Your dogs will eat many things that you won’t like, but few things will be weirder than your dog eating a diaper.
If your dog ate a diaper, they’re at risk of developing GI obstruction, infections, and other diseases, so you should bring your dog to the veterinarian.
Veterinary Care: What to Expect at the Vet When Your Dog Eats a Diaper
Most vets will probably recommend that you bring your dog in for an examination after eating a diaper.
Your vet will verify that your dog is in stable condition, and then start performing a physical examination, to look for things like signs of pain and abdominal swelling or tenderness. He or she may also begin administering IV fluids to prevent dehydration.
Your vet will also begin taking a history, by asking you questions about your dog’s general health and any symptoms he’s already begun exhibiting. Your vet will also likely inquire about the diaper, including its size and the number of diapers your dog ate.
If possible, bring an unused diaper with you, so your vet can determine what materials it is made of (it’s also a good idea to try to “recreate the scene of the crime” before you head to the vet, so you can determine how much of the diaper your dog consumed).
At this point, your vet will likely want to determine exactly where the diaper is in your dog’s digestive tract. He or she may do so in a number of ways:
Once your vet has a better idea of where the diaper is, he or she can devise a treatment plan.
In some cases, your vet may try to get your dog to vomit the diaper up or prescribe a laxative or enema to help your dog expel the diaper via the other route. Your vet may even believe that the diaper will pass on its own, and simply recommend that you wait for your dog to poop it out.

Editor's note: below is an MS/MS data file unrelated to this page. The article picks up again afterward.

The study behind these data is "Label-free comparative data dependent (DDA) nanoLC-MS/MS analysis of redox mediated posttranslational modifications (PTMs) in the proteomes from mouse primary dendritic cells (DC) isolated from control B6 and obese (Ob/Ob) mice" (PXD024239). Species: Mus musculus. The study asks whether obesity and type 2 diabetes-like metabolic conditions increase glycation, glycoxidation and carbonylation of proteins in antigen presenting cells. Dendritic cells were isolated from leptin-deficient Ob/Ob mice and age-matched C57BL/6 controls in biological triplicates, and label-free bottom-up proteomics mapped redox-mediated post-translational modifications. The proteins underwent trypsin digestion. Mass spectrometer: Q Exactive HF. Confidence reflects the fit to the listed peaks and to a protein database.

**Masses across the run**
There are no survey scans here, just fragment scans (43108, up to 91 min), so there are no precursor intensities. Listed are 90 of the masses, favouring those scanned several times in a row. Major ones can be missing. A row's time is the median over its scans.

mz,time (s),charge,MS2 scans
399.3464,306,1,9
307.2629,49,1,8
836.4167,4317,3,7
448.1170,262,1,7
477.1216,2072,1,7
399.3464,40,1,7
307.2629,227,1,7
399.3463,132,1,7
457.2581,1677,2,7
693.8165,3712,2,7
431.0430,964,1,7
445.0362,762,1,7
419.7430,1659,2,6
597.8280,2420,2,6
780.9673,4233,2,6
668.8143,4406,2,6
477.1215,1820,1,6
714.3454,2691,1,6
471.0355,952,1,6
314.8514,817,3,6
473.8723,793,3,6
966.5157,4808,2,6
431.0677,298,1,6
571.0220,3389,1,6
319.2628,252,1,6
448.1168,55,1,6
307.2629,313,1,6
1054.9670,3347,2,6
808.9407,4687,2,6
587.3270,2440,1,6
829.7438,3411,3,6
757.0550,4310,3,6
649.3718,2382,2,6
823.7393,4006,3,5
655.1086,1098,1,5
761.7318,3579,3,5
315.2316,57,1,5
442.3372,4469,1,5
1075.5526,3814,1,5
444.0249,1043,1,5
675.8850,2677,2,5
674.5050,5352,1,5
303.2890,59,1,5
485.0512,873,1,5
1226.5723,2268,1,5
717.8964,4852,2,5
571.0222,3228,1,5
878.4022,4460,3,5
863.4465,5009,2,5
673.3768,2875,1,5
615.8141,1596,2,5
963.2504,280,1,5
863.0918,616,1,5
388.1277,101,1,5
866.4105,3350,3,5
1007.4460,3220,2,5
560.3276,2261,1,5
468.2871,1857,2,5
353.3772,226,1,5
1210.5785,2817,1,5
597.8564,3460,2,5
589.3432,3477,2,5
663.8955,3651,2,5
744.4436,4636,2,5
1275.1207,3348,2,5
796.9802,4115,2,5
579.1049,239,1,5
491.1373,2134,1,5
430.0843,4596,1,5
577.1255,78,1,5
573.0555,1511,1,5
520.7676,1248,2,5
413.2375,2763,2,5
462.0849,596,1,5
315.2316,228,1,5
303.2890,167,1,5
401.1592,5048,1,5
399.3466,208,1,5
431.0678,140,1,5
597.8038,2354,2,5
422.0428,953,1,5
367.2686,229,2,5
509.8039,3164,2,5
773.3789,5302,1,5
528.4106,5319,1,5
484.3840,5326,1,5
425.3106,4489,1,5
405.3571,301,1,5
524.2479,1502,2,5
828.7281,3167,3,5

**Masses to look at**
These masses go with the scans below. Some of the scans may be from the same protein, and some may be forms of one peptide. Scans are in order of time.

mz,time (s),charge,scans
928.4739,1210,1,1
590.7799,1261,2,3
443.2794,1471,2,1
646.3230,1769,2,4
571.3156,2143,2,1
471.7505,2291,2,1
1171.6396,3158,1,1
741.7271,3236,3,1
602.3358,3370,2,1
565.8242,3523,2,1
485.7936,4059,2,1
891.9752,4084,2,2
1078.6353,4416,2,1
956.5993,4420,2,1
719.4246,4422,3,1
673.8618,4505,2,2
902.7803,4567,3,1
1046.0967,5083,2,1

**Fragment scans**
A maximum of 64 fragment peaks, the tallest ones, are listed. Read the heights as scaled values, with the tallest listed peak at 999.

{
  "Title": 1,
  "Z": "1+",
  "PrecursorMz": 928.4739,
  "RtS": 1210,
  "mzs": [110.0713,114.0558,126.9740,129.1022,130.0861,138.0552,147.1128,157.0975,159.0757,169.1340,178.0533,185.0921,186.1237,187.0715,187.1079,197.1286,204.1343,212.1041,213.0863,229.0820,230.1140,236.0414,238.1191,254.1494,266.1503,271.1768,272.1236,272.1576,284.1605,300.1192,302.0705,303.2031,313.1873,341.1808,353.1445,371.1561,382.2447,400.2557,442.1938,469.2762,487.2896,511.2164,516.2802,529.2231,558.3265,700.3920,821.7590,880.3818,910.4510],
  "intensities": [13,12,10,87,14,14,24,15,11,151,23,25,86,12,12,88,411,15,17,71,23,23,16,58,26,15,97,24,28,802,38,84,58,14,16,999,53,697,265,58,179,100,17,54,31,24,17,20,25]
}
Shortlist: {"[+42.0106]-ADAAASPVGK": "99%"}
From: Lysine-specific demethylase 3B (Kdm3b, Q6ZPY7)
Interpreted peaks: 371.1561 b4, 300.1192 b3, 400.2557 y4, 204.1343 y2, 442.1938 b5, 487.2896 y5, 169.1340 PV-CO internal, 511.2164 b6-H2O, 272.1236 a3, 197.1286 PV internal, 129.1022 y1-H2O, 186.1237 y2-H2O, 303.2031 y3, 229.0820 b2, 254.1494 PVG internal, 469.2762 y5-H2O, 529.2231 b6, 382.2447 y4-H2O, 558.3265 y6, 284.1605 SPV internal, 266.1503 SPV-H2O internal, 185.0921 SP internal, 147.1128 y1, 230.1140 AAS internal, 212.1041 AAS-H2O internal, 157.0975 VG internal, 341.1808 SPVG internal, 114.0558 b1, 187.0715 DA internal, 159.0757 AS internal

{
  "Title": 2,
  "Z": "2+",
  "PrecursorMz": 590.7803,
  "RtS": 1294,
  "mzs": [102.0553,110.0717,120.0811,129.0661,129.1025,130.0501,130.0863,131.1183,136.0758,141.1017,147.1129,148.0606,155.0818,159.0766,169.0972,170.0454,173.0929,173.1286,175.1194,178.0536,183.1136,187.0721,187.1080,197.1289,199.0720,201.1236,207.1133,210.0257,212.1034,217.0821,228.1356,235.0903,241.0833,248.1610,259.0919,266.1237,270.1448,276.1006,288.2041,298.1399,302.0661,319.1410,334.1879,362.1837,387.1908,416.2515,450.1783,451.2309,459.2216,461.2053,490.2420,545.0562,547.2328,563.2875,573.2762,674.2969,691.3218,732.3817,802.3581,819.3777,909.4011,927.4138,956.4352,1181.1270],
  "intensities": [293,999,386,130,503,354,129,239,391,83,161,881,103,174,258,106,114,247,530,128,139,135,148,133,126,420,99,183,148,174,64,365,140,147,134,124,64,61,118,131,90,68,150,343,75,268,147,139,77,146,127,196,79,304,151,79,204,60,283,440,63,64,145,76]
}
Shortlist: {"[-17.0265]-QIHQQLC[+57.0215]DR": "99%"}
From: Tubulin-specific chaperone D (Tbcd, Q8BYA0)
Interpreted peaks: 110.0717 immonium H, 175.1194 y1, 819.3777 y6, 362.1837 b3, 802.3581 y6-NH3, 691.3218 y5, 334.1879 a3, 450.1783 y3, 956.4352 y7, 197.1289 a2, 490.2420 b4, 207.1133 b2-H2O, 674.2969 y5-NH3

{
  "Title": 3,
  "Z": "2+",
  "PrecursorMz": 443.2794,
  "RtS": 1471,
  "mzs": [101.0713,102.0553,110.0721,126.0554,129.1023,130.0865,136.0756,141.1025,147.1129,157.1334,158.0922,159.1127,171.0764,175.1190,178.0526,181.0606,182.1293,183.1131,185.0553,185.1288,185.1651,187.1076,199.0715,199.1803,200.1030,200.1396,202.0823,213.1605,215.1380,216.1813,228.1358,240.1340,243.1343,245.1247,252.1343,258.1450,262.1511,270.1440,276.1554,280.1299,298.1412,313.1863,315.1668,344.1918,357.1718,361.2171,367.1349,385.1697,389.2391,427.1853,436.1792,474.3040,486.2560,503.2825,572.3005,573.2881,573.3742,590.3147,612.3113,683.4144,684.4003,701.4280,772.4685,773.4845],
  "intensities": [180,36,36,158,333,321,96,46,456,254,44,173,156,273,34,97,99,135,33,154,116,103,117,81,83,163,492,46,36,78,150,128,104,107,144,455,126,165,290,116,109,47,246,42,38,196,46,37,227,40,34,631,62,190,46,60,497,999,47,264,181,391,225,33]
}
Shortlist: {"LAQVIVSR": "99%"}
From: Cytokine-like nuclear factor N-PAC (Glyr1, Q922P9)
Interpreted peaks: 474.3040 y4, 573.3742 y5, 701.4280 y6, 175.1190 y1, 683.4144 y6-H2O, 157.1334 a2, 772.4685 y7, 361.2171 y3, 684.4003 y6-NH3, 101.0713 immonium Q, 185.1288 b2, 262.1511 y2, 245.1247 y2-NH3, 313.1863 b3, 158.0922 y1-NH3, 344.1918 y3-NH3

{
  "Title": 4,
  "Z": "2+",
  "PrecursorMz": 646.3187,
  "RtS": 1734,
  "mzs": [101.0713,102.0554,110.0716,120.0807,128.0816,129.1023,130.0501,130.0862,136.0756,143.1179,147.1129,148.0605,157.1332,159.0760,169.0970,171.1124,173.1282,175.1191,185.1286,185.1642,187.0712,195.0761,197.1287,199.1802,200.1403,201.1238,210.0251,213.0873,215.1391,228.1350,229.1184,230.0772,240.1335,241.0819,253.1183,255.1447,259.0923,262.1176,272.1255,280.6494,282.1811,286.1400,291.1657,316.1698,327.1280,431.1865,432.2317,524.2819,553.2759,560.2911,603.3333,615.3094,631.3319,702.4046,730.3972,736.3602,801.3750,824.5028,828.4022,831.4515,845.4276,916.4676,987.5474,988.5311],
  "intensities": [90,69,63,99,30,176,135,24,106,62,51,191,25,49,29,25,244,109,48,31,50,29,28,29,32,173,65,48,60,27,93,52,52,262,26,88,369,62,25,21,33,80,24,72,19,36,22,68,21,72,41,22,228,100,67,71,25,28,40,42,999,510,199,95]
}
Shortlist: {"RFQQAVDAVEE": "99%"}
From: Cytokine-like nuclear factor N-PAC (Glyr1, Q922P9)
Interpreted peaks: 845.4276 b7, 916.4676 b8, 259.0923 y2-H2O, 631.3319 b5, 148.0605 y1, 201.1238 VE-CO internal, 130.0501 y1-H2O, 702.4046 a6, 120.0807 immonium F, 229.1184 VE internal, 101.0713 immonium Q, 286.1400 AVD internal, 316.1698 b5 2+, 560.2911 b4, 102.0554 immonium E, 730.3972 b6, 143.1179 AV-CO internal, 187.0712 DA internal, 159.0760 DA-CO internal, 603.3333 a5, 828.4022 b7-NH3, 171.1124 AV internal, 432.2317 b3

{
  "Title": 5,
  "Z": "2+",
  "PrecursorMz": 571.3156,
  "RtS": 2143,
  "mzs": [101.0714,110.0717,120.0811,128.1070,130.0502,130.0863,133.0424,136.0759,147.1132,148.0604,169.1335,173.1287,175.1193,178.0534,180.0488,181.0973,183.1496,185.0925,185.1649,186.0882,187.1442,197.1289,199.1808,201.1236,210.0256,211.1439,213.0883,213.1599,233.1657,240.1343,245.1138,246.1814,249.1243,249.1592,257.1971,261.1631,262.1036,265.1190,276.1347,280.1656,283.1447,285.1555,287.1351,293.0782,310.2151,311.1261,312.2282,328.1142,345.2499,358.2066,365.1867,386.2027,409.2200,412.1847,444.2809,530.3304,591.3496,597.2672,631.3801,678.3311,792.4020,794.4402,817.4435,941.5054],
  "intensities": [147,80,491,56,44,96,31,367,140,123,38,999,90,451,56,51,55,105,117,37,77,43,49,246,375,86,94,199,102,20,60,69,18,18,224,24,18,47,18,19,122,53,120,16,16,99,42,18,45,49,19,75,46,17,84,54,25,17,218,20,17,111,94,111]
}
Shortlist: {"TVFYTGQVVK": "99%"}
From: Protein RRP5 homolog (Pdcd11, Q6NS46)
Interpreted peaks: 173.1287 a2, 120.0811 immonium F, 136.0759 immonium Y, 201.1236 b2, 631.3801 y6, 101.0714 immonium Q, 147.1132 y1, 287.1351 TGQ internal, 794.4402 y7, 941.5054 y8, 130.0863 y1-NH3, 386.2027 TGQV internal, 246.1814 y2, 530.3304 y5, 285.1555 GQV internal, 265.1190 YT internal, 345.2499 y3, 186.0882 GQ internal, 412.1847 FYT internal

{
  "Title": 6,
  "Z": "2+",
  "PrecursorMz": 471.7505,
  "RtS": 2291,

If none of these options appear like viable strategies, your vet will likely need to remove the diaper manually. In a best-case scenario, this can be accomplished by inserting long, flexible tools into your dog’s mouth or rectum, which will allow your vet to remove the stuck diaper.
However, surgery may be required in some cases.
Dogs are famous for eating pretty unappetizing things, including tampons, dead animals, and “treats” harvested from your cat’s litter box. But diapers are perhaps the most revolting items they occasionally consume.
The question is: What on earth makes them want to do so?
As with so many other aspects of dog behavior, no one knows for sure.
On the one hand, dogs are pretty intelligent creatures, who normally act in deliberate, sensible ways. If they have a problem, they’ll take steps to correct it – although the steps they take may seem strange to humans.
For example, if they’re hungry, they may go foraging in the trash can. If they’re thirsty, they may drink from the toilet.
But dogs also do plenty of things that are just bizarre. They roll around on animal carcasses, they chew on toilet paper, and they often take great offense to vacuum cleaners. Other dogs will try to eat just about everything they can get access to! Dogs surely have their reasons for doing these things, but the logic is typically lost on their humans.
Diaper-eating behavior largely falls into the latter category, but there are also some pretty logical reasons why they occasionally seem to find diapers irresistible.
For starters, as gross as it sounds, dogs do occasionally eat poop. This is likely an evolutionary holdover from the days when they (and their wolf ancestors) had to scavenge food from everywhere possible.
Poop usually contains some undigested material, meaning that it actually represents a source of calories (I’m gonna go barf now, feel free to do the same).